Easy Google Analytics Campaign Tagging

At a recent search and social media conference here in Portland, I sat in a class that talked about the importance of tagging all of your URLs for social, email and display using Google Campaign Tags.

 

Now, I think that most search marketers are aware of these tags, or at least, aware of the concept of adding parameters to their URLs so that they can get a better idea of where traffic comes from. Despite the obvious benefits, its pretty tedious to tag every link on your site so most of us don’t do it.

I have to admit, I personally haven’t spent much time tagging links in the past, but after this presentation, resolved to do a better job of it.

Unfortunately, the speaker just assumed that everyone in the course knew how to do it. As it turns out, there are definite right and wrong ways to tag your links, and its something you need to develop a strategy around before you get started.

I’m going to share with you the strategy I came up with after numerous false starts, goofs and just flat out mistakes.

The video above demonstrates the campaign tagging strategy I landed on as being the easiest, and at least for me, best.

You can use Google’s URL builder to generate the code you need, but its a little tedious to use and not self explanatory. What I found was that Cardinal Path’s Google Docs worksheet for Campaign Tagging was the best option.

First, download the sheet and it add it to your Google Docs account. You’ll need a gmail account for this, which most people already have – if not, its free.

Next, switch over to the Link Tag Generator sheet on page 2.

Simply copy in the URL you want to tag into the “Destination URL” column.

For “Campaign Name” what I have been done is using the title of my content. If it is a blog post, the title of the blog post. What this does is help you, at a glance, figure out what content your users are looking at when they visit yourself in Google Analytics “Campaign Report.”

The “Traffic Source” is where you will be submitting your link. I was personally confused between this and “Campaign Medium” which I decided would be a subset of source.

Let me explain:

For “Traffic Source” I have a number of options I choose from. Twitter, Facebook, Google Plus and LinkedIn. You could also of course add the names of other 3rd party referral sites if you wish. Under “Medium” there are various ways to share content on any of those sources.

Twitter, for example, can have posts, it can also have re-tweets, images or even videos. Facebook likewise can have wall posts, images or potentially, ads.

Because I use Buffer (an excellent tool for scheduling sharing of content on Twitter and Facebook) I specified “Buffer” as my “Campaign Medium.”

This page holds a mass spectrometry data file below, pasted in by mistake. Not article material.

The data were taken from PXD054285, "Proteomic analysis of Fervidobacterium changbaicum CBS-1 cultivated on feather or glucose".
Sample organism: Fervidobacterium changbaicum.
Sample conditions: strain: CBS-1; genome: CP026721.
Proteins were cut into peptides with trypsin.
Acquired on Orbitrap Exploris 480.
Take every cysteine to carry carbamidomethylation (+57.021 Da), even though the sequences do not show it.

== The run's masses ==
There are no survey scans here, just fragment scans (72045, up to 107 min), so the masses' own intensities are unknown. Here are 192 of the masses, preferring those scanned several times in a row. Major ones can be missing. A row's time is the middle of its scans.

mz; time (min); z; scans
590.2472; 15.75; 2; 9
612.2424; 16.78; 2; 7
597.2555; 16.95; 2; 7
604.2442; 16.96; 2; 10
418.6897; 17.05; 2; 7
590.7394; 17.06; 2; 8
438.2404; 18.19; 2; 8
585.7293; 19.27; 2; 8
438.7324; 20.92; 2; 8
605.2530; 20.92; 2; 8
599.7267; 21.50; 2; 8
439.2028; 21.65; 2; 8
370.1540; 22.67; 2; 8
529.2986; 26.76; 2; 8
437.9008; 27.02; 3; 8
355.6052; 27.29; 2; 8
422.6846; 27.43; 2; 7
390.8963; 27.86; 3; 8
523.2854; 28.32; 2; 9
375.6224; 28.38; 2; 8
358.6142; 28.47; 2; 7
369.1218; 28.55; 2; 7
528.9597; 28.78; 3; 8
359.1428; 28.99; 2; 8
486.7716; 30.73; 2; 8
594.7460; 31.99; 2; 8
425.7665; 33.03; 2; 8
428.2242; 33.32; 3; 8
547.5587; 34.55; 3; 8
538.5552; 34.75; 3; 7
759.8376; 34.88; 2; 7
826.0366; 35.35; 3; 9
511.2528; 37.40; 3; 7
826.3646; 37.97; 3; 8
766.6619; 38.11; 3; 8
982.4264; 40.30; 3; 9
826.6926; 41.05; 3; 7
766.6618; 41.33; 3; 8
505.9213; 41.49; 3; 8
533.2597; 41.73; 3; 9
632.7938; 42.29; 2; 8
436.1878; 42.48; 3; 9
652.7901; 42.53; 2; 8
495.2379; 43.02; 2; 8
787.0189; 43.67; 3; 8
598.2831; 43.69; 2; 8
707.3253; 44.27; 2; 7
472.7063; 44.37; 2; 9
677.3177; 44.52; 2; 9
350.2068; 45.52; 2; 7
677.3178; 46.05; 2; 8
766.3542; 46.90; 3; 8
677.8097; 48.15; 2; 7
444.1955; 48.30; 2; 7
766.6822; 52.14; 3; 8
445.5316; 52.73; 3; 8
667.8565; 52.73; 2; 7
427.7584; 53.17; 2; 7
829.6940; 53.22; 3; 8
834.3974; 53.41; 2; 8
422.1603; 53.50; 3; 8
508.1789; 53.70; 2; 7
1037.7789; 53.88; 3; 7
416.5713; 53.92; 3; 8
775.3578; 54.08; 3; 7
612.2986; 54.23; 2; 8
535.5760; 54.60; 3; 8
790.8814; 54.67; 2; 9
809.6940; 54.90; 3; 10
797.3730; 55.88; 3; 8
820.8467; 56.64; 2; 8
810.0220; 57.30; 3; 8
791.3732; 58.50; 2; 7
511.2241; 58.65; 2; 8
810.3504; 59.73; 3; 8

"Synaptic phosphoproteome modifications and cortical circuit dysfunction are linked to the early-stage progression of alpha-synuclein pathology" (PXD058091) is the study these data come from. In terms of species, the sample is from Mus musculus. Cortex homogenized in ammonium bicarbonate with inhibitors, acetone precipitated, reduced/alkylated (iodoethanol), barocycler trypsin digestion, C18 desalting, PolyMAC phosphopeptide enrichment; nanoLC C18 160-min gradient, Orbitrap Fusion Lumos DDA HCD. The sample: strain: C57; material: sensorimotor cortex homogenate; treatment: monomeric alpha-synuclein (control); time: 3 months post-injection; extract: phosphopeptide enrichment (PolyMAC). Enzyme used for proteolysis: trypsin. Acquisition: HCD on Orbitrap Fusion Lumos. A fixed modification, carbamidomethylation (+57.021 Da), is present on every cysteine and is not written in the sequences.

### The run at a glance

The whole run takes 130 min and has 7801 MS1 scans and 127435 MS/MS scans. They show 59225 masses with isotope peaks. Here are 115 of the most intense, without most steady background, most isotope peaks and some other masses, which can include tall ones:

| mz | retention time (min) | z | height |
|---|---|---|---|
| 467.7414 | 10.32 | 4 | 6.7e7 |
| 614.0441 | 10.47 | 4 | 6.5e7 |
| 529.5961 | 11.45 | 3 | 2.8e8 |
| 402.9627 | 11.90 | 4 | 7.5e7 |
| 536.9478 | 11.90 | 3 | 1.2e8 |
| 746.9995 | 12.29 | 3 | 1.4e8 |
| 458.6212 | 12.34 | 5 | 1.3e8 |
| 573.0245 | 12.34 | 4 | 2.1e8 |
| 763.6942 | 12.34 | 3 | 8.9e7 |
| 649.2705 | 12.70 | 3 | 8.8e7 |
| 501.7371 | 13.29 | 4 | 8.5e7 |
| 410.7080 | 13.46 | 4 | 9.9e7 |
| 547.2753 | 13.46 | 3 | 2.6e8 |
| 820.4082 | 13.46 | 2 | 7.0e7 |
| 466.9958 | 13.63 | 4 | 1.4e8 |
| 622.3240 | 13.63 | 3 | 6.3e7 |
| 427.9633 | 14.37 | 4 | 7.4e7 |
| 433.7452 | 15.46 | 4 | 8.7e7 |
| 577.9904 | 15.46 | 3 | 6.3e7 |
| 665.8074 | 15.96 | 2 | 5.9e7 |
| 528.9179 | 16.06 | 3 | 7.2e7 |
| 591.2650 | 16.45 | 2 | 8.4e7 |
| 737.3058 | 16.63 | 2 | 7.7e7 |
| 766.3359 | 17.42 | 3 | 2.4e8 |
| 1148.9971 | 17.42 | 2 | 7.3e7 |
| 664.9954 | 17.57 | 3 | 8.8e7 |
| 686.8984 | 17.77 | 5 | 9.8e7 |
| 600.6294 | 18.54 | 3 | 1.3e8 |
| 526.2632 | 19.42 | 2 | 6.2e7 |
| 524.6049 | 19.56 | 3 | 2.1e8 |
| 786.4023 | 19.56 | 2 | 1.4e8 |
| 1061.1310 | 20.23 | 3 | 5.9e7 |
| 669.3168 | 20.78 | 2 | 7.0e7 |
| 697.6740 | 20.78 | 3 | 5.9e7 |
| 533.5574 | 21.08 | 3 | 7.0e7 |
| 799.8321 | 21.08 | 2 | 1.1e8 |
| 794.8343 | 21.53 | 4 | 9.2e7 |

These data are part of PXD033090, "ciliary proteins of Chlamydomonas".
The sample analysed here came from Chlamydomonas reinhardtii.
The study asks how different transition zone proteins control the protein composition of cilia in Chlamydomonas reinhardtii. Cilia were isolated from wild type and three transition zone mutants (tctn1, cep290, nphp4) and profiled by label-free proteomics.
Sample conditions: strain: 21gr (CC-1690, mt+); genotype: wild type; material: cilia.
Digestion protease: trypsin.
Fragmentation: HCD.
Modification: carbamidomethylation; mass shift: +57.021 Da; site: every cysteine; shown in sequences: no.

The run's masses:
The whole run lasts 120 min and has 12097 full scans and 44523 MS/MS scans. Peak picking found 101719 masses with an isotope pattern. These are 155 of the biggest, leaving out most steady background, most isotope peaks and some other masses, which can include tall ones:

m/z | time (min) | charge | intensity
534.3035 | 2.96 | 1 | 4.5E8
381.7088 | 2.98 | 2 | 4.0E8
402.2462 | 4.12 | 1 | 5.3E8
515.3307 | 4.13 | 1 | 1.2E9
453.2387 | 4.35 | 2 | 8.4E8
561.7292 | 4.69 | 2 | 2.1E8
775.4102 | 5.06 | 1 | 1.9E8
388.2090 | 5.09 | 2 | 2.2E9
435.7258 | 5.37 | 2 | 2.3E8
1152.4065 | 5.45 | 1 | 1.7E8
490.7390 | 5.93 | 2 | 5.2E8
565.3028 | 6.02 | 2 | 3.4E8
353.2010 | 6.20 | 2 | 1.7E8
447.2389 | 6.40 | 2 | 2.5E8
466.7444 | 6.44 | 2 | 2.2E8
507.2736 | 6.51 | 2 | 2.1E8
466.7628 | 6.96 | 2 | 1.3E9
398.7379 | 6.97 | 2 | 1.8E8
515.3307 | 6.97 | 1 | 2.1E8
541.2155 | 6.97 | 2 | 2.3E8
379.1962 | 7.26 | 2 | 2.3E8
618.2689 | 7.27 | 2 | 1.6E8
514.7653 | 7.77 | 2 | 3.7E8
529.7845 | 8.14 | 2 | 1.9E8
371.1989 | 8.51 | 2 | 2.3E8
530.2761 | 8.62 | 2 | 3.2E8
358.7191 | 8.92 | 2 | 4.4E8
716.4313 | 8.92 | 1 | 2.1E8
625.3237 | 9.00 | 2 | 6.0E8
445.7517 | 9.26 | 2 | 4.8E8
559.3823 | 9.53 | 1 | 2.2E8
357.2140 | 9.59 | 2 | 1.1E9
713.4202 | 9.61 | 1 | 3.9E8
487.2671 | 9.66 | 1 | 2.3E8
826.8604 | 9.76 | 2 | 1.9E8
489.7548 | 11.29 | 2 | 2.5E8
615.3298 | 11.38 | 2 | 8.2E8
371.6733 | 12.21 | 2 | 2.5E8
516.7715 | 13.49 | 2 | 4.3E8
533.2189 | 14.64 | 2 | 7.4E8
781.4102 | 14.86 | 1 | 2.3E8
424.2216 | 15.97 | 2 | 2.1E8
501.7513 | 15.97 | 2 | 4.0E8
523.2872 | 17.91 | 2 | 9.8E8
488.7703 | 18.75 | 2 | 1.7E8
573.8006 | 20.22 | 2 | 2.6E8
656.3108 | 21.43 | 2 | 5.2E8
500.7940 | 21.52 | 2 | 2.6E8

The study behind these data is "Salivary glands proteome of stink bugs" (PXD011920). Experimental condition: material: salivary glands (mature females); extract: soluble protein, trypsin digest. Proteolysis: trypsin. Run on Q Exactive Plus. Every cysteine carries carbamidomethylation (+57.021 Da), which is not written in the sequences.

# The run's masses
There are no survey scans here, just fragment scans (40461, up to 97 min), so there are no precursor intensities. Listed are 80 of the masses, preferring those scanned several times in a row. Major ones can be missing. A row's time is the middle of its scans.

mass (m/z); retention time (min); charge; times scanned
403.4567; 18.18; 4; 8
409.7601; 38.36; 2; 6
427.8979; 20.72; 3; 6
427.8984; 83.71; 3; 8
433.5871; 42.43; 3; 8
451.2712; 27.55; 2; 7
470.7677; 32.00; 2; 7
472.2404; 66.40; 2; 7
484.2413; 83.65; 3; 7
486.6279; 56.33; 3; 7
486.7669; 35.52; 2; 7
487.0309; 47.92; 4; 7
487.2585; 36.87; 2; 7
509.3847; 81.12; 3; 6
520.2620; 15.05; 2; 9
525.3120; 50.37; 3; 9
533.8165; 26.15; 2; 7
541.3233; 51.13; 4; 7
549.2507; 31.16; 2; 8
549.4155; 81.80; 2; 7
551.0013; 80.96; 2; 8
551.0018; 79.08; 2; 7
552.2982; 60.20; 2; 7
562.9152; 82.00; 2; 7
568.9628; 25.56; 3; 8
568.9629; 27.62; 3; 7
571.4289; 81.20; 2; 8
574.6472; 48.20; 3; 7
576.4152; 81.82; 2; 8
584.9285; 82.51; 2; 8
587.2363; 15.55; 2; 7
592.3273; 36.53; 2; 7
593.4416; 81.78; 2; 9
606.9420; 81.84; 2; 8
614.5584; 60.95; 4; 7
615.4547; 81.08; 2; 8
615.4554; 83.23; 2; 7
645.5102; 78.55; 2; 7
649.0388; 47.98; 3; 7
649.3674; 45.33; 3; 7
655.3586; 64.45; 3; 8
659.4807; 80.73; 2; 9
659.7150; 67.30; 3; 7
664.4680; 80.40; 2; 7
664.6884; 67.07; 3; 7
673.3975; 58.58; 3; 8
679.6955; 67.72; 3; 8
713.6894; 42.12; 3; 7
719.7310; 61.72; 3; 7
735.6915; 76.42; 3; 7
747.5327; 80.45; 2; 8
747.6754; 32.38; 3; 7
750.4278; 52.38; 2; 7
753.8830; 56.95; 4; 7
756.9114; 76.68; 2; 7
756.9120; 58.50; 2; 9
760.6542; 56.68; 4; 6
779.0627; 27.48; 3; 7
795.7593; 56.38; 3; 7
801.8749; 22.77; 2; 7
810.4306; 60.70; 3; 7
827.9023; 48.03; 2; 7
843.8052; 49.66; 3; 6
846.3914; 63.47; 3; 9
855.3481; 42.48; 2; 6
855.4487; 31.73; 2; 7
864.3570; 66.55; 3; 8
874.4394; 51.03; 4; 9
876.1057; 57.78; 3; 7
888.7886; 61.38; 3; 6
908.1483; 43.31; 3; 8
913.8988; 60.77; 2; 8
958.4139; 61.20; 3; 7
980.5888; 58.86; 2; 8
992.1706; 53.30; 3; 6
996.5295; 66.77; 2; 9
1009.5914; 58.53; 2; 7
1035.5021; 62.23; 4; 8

Again, this is totally dependent on how you think of these things, but this method seemed the most straight forward to me.

The spreadsheet allows for other variables like “Content” and “Keywords” but they are optional and to this point I haven’t needed them. I could see them being especially useful for display campaigns or perhaps segmented email campaigns.

What you end up with is a “Tagged URL” which includes all the information you need to start tracking your content like a pro. The spreadsheet just does a simple concatenation, but it is much easier to use than the Google URL Builder in my opinion.

As a bonus, this spreadsheet will even generate “minified” or shortened URLs for you – great for Twitter sharing if you aren’t using something like the aforementioned Buffer or a service like Bit.ly.

The great thing about having these URLs in a spreadsheet is that you can easily go back to them later. I have to take a moment to thank Chris Sietsema at Teach to Fish Digital for putting me on to this idea. Share the spreadsheet with your clients or colleagues and they have access now to all of your tagged URLs. Cool!

Once you have let loose these bad boys into the wild, you can check up on their stats by signing into your Google Analytics account and visiting the Traffic Sources > Campaigns report. It will take a day for you to see any data, and you might not at first, depending on how often your content is shared. But, eventually you will start to gain valuable insights into how often and where your content is shared socially and being to make better decisions about where you should spend time promoting it.